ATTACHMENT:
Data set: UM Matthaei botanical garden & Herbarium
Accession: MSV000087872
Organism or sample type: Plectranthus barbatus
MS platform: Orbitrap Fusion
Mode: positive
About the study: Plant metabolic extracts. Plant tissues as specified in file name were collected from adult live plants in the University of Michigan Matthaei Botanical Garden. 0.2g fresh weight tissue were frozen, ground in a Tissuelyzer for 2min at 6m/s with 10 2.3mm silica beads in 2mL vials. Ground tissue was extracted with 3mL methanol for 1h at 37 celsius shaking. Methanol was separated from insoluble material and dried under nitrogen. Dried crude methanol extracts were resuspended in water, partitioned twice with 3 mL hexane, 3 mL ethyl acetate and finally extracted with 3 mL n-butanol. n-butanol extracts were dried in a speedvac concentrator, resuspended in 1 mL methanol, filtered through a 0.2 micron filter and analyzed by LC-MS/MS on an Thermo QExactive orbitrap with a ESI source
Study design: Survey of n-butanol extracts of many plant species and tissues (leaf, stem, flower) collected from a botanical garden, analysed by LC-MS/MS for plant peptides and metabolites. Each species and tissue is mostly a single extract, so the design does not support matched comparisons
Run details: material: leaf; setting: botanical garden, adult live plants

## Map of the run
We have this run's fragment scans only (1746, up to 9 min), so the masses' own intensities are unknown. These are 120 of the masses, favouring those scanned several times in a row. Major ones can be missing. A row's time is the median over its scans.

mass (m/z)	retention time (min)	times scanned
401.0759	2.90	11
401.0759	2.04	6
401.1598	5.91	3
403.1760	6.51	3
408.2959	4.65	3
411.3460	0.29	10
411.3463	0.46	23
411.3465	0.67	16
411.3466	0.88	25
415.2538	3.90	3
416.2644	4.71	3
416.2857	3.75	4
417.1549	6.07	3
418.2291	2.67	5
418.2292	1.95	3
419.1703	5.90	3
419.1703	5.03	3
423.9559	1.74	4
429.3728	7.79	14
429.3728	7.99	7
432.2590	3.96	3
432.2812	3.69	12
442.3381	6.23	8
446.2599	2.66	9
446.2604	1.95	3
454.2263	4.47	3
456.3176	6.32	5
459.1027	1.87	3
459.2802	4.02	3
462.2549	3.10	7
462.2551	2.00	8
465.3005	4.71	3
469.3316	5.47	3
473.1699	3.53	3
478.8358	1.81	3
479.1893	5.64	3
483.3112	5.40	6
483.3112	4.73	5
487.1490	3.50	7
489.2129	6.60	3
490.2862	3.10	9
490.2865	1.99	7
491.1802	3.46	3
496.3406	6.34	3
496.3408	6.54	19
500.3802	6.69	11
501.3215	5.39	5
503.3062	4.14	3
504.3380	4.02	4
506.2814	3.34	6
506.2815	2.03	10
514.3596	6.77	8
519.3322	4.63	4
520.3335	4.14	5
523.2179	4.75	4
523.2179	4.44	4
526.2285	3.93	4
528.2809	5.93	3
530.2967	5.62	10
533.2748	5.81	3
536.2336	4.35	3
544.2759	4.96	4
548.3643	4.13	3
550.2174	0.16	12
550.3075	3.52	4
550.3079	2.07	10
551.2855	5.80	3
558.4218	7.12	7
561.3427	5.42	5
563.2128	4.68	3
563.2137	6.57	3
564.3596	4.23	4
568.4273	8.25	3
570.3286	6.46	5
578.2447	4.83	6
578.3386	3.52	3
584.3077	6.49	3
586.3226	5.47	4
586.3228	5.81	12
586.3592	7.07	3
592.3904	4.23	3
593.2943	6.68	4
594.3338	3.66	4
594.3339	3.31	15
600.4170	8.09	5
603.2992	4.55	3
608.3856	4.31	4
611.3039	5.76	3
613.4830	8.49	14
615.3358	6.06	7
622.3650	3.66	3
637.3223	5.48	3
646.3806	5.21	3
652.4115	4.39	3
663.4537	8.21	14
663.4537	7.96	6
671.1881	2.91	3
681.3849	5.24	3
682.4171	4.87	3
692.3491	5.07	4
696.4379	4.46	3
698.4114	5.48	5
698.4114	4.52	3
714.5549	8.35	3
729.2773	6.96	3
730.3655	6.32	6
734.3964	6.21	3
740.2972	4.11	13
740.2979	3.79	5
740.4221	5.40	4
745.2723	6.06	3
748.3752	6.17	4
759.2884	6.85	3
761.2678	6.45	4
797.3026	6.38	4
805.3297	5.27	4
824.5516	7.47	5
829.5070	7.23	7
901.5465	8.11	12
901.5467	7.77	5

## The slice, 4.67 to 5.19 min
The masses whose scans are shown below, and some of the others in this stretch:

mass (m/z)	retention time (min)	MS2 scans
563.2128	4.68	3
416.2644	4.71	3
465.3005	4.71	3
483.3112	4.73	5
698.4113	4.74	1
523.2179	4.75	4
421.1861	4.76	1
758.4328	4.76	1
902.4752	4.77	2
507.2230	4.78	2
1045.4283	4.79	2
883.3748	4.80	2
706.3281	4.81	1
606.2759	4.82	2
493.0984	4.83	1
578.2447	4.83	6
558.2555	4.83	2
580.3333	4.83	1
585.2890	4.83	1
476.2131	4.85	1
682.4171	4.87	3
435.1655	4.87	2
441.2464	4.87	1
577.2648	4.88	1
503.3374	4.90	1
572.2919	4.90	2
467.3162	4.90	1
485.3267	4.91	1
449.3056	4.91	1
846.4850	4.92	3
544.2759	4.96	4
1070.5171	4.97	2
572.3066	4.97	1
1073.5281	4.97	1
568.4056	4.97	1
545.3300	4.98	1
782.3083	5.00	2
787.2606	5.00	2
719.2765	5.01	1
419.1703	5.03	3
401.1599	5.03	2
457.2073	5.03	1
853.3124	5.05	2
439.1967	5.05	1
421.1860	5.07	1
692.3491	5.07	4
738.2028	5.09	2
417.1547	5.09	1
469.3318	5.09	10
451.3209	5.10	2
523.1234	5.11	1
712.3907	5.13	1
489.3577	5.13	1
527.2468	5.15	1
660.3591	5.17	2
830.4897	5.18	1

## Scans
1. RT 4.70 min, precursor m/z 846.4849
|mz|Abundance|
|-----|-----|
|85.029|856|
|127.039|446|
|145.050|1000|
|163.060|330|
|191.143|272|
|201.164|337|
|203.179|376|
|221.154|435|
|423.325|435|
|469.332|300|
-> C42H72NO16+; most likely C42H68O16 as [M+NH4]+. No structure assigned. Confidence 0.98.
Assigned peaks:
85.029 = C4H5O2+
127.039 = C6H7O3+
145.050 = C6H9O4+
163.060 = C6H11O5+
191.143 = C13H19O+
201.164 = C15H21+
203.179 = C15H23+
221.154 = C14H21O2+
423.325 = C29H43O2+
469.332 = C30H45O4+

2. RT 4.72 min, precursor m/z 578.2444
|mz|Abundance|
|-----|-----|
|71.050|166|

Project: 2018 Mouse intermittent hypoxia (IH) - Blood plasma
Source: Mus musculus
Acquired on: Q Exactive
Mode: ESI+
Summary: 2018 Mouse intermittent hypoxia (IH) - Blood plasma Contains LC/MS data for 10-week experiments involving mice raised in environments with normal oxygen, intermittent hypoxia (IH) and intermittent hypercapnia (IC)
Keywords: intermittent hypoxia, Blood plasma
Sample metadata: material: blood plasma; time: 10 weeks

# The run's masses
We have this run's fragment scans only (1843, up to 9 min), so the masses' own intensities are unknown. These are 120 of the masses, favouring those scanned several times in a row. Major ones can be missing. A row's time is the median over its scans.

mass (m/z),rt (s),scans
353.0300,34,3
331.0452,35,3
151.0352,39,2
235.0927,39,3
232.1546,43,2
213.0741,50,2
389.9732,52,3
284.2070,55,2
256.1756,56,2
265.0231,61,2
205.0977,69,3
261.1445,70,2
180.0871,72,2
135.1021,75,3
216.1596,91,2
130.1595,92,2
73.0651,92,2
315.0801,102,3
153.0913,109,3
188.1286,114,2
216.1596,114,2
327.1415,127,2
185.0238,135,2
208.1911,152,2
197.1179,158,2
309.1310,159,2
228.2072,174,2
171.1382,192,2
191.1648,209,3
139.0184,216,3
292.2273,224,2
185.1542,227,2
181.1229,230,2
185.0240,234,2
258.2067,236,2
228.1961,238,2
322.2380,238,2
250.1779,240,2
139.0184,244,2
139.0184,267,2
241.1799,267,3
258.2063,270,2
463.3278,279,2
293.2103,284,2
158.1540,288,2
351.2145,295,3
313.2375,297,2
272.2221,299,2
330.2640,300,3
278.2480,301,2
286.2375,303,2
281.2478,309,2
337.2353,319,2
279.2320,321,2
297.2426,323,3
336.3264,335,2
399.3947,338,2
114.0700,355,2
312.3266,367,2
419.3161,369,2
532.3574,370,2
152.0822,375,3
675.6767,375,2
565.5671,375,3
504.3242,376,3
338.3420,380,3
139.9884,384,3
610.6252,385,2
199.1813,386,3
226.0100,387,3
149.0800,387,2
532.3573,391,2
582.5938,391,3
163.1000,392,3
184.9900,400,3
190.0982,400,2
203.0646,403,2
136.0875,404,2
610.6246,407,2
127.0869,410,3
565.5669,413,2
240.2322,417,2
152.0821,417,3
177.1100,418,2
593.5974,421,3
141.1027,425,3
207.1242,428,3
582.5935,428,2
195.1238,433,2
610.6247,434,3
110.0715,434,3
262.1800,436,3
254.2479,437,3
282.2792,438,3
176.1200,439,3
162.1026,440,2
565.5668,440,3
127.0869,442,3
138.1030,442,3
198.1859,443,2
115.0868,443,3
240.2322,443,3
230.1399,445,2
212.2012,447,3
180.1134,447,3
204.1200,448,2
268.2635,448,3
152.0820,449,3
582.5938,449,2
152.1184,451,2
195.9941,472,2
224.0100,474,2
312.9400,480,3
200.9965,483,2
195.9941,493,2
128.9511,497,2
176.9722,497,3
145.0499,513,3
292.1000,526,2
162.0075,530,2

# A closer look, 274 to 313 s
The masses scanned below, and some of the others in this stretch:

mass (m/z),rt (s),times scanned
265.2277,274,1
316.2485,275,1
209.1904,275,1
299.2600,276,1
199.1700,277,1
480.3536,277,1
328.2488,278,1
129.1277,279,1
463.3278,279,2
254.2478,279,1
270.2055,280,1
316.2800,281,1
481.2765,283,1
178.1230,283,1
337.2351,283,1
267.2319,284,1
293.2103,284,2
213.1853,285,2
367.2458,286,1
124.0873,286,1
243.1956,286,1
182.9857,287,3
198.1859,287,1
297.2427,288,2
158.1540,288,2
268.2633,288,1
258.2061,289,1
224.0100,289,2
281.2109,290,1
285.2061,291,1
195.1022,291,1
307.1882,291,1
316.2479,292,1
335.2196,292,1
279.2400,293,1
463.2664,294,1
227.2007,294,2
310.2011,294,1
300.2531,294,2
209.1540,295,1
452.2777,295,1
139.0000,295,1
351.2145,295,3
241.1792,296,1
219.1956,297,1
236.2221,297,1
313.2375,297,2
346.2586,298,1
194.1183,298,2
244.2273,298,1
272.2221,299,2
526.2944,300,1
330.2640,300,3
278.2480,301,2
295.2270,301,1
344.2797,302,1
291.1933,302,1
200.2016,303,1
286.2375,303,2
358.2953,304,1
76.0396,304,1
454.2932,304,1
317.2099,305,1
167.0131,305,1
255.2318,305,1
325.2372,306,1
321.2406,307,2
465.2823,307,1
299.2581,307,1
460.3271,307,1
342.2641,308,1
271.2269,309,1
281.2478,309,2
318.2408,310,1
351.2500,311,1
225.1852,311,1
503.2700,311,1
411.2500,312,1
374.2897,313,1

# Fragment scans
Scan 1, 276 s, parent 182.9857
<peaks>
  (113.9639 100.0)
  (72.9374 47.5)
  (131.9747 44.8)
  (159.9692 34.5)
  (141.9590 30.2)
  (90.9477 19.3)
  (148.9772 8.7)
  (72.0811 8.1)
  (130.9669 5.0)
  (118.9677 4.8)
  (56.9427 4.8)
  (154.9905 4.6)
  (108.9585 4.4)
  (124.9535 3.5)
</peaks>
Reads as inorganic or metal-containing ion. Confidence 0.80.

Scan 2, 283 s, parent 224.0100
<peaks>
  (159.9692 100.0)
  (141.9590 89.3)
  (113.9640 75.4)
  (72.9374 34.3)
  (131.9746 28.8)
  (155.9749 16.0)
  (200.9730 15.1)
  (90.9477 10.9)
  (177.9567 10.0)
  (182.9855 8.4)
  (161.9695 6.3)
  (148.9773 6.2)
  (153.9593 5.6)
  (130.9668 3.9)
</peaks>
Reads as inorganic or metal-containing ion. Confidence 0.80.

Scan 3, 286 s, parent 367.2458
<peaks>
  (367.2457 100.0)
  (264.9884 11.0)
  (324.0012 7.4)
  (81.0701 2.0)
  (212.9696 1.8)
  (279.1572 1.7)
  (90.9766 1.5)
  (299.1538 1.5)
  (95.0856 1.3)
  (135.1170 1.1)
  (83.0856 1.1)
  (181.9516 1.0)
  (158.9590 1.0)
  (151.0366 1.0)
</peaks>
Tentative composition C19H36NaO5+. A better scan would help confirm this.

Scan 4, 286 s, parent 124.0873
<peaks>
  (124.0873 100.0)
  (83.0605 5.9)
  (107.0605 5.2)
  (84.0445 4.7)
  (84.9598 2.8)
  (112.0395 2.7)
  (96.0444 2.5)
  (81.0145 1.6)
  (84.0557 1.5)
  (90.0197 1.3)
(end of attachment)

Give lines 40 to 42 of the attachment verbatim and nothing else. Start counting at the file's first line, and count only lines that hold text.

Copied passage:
459.2802	4.02	3
462.2549	3.10	7
462.2551	2.00	8